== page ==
Courtesy of Andy Nybo, TABB Forum
The recent approval by the Securities and Exchange Commission (SEC) to allow the listing of “mini” options provides the options industry with a wealth of potential opportunities. The potential success of mini options, however, will be a double-edged sword. The costs to build out the necessary technological infrastructure to support trading of minis needs to be offset against the benefits (and revenues) they bring to options market participants, an evaluation many have yet to make.
Mini options may be simple in concept, but their very simplicity masks many of the challenges that will inevitably arise, especially if the contracts see broad trading success. On the surface, mini option products look just like their larger brethren — the “only” difference is that the deliverable size for a mini option is 10 shares of the underlying as opposed to 100 shares for standard contracts. All other facets for minis remain the same, with expirations, strikes and classes all replicating the standard contract terms. To date, exchanges have proposed listing mini options to five “high priced” stocks with a large retail following, namely Amazon, Apple, Google, the Spider S&P 500 ETF, and the Spider Gold Trust.
A number of factions have been actively campaigning behind the scenes to shape the ultimate structure of the mini options product. Not surprisingly, exchanges have taken a lead role in seeking the SEC’s blessing, with the ISE and NYSE ARCA receiving approvals in September to list the mini options on their respective exchanges beginning March 18, 2013. NASDAQ’s PHLX exchange filed for approval of its own mini products on Nov. 1 this year, and it is probably safe to assume that the other eight (or nine, depending on when you read this) exchanges are working on their own rule filings.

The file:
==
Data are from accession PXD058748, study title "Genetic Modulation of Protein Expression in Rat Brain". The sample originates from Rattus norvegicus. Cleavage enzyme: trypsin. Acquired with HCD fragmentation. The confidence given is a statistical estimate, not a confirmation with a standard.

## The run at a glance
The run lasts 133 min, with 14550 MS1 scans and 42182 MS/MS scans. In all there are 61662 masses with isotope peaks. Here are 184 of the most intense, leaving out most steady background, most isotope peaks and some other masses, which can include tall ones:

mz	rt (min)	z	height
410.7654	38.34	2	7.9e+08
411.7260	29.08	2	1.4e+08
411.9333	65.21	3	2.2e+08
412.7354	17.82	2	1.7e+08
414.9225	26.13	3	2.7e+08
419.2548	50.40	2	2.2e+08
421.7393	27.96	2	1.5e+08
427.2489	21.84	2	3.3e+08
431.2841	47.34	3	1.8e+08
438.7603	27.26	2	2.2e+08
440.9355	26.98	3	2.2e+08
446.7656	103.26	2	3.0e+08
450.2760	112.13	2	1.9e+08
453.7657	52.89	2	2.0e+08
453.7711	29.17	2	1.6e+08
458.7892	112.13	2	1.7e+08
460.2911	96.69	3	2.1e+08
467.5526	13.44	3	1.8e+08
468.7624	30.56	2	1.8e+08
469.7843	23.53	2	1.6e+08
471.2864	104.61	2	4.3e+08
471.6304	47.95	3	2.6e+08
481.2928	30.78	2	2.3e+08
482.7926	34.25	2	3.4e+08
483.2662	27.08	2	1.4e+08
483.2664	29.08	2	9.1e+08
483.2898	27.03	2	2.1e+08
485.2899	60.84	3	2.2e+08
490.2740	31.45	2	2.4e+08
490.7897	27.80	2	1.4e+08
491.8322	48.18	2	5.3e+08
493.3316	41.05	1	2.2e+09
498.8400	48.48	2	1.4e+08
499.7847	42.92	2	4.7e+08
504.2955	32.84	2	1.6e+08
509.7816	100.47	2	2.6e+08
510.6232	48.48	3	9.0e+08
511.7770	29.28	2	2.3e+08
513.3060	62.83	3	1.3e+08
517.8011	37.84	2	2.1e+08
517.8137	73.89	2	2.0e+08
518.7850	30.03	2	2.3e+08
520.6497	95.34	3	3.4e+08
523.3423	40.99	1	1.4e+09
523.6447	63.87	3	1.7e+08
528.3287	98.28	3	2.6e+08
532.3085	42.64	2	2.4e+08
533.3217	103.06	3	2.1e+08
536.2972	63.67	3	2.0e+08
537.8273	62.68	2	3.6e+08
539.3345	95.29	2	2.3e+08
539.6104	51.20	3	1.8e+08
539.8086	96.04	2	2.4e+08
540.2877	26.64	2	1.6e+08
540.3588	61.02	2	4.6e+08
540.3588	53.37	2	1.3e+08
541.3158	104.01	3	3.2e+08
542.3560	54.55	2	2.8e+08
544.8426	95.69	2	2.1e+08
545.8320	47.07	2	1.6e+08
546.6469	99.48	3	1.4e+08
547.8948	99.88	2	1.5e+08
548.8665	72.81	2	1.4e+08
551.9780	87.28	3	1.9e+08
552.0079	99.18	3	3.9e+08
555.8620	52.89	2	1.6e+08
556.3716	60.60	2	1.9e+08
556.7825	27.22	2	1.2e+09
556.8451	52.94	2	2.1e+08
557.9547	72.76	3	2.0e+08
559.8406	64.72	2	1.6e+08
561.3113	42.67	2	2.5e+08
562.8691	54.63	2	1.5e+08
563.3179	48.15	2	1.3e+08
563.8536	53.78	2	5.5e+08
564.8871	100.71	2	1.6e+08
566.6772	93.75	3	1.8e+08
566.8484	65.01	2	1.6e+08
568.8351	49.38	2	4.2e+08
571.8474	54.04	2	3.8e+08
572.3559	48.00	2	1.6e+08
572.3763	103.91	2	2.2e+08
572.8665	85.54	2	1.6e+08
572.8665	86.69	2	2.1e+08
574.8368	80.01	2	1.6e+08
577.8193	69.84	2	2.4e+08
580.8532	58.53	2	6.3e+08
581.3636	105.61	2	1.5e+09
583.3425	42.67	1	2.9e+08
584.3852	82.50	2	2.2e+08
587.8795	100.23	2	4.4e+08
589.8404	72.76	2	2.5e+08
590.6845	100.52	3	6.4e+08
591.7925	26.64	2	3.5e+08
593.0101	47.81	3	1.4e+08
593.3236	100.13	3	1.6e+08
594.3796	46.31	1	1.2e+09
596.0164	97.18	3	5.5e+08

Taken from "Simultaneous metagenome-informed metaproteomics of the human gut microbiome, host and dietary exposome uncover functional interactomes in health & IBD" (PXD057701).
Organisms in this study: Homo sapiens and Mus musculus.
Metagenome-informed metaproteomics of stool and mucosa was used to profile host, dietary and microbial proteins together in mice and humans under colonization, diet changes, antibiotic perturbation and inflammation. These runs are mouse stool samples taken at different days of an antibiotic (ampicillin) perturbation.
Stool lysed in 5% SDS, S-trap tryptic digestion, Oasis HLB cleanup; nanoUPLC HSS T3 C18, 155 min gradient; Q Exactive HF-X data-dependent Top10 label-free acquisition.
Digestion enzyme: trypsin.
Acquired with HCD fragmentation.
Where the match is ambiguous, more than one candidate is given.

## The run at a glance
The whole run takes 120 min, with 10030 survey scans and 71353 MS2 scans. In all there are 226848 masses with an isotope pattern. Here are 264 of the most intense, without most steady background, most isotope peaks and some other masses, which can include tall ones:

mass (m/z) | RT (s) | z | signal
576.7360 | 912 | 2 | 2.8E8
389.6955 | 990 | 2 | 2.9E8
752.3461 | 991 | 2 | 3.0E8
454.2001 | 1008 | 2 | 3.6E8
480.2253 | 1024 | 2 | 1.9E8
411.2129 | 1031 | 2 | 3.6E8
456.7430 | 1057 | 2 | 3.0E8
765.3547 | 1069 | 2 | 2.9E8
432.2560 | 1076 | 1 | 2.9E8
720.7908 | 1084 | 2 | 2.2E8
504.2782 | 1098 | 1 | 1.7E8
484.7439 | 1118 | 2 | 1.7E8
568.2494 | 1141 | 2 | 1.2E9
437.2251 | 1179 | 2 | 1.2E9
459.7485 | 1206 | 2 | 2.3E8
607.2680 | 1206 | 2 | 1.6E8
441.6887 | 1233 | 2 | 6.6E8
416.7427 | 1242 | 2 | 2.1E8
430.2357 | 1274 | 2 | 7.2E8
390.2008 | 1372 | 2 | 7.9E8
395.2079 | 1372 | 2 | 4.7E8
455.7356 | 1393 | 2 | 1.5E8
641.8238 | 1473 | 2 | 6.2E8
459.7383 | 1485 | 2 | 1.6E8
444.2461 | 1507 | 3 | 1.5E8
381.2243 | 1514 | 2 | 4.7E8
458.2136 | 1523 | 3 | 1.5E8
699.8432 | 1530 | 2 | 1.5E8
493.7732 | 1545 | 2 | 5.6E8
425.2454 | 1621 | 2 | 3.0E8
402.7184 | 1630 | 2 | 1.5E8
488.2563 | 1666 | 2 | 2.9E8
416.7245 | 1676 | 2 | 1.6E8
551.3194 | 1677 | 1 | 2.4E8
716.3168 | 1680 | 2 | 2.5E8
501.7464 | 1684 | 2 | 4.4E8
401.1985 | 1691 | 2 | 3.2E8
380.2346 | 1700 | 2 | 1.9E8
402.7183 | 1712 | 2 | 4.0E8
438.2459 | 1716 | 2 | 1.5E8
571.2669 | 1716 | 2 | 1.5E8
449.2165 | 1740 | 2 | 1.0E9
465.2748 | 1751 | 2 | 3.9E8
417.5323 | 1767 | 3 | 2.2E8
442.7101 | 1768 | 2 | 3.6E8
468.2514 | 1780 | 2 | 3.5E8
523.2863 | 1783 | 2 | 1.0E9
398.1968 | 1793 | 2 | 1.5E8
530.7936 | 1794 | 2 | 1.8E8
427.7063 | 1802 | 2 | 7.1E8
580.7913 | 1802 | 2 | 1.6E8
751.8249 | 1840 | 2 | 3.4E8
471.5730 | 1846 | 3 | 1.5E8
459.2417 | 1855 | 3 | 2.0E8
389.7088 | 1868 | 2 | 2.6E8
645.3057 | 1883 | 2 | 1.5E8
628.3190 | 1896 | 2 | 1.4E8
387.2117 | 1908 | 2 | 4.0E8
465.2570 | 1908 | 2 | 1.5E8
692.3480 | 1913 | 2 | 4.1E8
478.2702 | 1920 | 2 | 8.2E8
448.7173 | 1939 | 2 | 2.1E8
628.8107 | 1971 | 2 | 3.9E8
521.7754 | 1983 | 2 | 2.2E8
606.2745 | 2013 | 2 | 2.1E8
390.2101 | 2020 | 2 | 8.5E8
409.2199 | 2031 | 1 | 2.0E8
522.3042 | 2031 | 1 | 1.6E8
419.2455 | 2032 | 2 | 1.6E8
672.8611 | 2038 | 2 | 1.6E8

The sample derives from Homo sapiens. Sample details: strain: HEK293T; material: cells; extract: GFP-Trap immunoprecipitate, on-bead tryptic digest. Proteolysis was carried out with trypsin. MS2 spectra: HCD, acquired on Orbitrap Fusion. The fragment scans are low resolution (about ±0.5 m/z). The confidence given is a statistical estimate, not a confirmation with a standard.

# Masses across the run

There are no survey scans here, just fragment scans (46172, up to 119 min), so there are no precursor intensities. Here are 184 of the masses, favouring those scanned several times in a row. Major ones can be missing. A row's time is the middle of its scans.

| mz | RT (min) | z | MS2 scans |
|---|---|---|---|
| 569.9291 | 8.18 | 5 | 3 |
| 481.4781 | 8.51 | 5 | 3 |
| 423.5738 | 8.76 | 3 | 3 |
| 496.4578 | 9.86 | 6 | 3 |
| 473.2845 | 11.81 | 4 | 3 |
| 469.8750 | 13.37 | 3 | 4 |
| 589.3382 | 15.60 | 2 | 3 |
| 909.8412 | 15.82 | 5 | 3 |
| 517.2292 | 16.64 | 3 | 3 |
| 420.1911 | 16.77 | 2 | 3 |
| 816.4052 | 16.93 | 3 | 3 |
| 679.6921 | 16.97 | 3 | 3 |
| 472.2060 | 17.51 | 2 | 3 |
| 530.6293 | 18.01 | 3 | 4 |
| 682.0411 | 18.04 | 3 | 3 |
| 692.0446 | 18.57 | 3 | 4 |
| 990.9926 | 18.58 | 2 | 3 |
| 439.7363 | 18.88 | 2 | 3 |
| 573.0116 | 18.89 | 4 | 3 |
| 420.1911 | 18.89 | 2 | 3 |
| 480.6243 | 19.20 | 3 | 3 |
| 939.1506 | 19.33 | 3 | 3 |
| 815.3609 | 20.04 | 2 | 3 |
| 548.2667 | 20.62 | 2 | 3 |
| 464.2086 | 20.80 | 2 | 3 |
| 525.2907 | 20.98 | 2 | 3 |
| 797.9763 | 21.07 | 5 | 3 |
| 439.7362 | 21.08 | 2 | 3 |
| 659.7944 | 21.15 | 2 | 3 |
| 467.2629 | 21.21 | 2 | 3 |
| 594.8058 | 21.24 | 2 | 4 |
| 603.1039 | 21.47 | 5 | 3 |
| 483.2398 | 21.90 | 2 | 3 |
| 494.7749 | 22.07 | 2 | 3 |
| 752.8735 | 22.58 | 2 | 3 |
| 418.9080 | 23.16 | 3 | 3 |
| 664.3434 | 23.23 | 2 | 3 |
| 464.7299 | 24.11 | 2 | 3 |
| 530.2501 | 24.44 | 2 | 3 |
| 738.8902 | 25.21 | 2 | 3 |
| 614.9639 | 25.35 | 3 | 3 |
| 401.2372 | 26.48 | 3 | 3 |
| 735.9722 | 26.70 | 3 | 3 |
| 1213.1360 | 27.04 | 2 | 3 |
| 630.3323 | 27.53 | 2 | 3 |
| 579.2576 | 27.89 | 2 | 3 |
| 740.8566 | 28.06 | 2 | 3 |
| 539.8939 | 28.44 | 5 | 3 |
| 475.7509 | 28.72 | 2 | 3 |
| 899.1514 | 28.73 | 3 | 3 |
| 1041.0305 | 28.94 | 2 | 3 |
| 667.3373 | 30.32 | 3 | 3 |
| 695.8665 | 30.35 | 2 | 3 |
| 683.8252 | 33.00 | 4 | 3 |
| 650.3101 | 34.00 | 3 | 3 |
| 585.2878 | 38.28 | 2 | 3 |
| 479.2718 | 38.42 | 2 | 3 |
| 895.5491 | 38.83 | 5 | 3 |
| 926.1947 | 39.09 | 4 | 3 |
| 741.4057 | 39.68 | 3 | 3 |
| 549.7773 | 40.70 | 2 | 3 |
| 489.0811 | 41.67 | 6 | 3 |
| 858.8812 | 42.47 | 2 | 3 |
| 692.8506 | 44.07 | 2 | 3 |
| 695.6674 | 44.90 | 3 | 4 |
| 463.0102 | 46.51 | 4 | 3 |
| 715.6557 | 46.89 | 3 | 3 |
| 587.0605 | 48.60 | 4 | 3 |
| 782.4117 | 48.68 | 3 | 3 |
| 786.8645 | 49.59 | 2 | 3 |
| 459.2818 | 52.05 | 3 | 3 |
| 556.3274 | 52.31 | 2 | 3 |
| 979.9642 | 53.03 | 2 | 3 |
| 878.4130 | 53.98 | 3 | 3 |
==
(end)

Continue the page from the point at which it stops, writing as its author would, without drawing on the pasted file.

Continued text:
There is no doubt that the exchange efforts are broadly supported by retail brokers, as their retail investor clients are arguably the biggest potential end user of any mini options products. The high price of the selected underlyings prohibits the use of options by most retail accounts, which cannot afford the standard contract price. In many cases, a retail account will hold an odd lot of the stock and is shut out of using the standard contract for hedging or as a way to earn premium income.
Are We There Yet?
The major challenge is one of readiness. Although current proposals are targeting a March 18, 2013, launch date, hitting this date will depend on industry readiness to support the new mini product set. The ISE and NYSE Arca may be ready for trading on the proposed start date, but brokers, market makers and industry vendors may not have all their ducks in a row in time for the launch.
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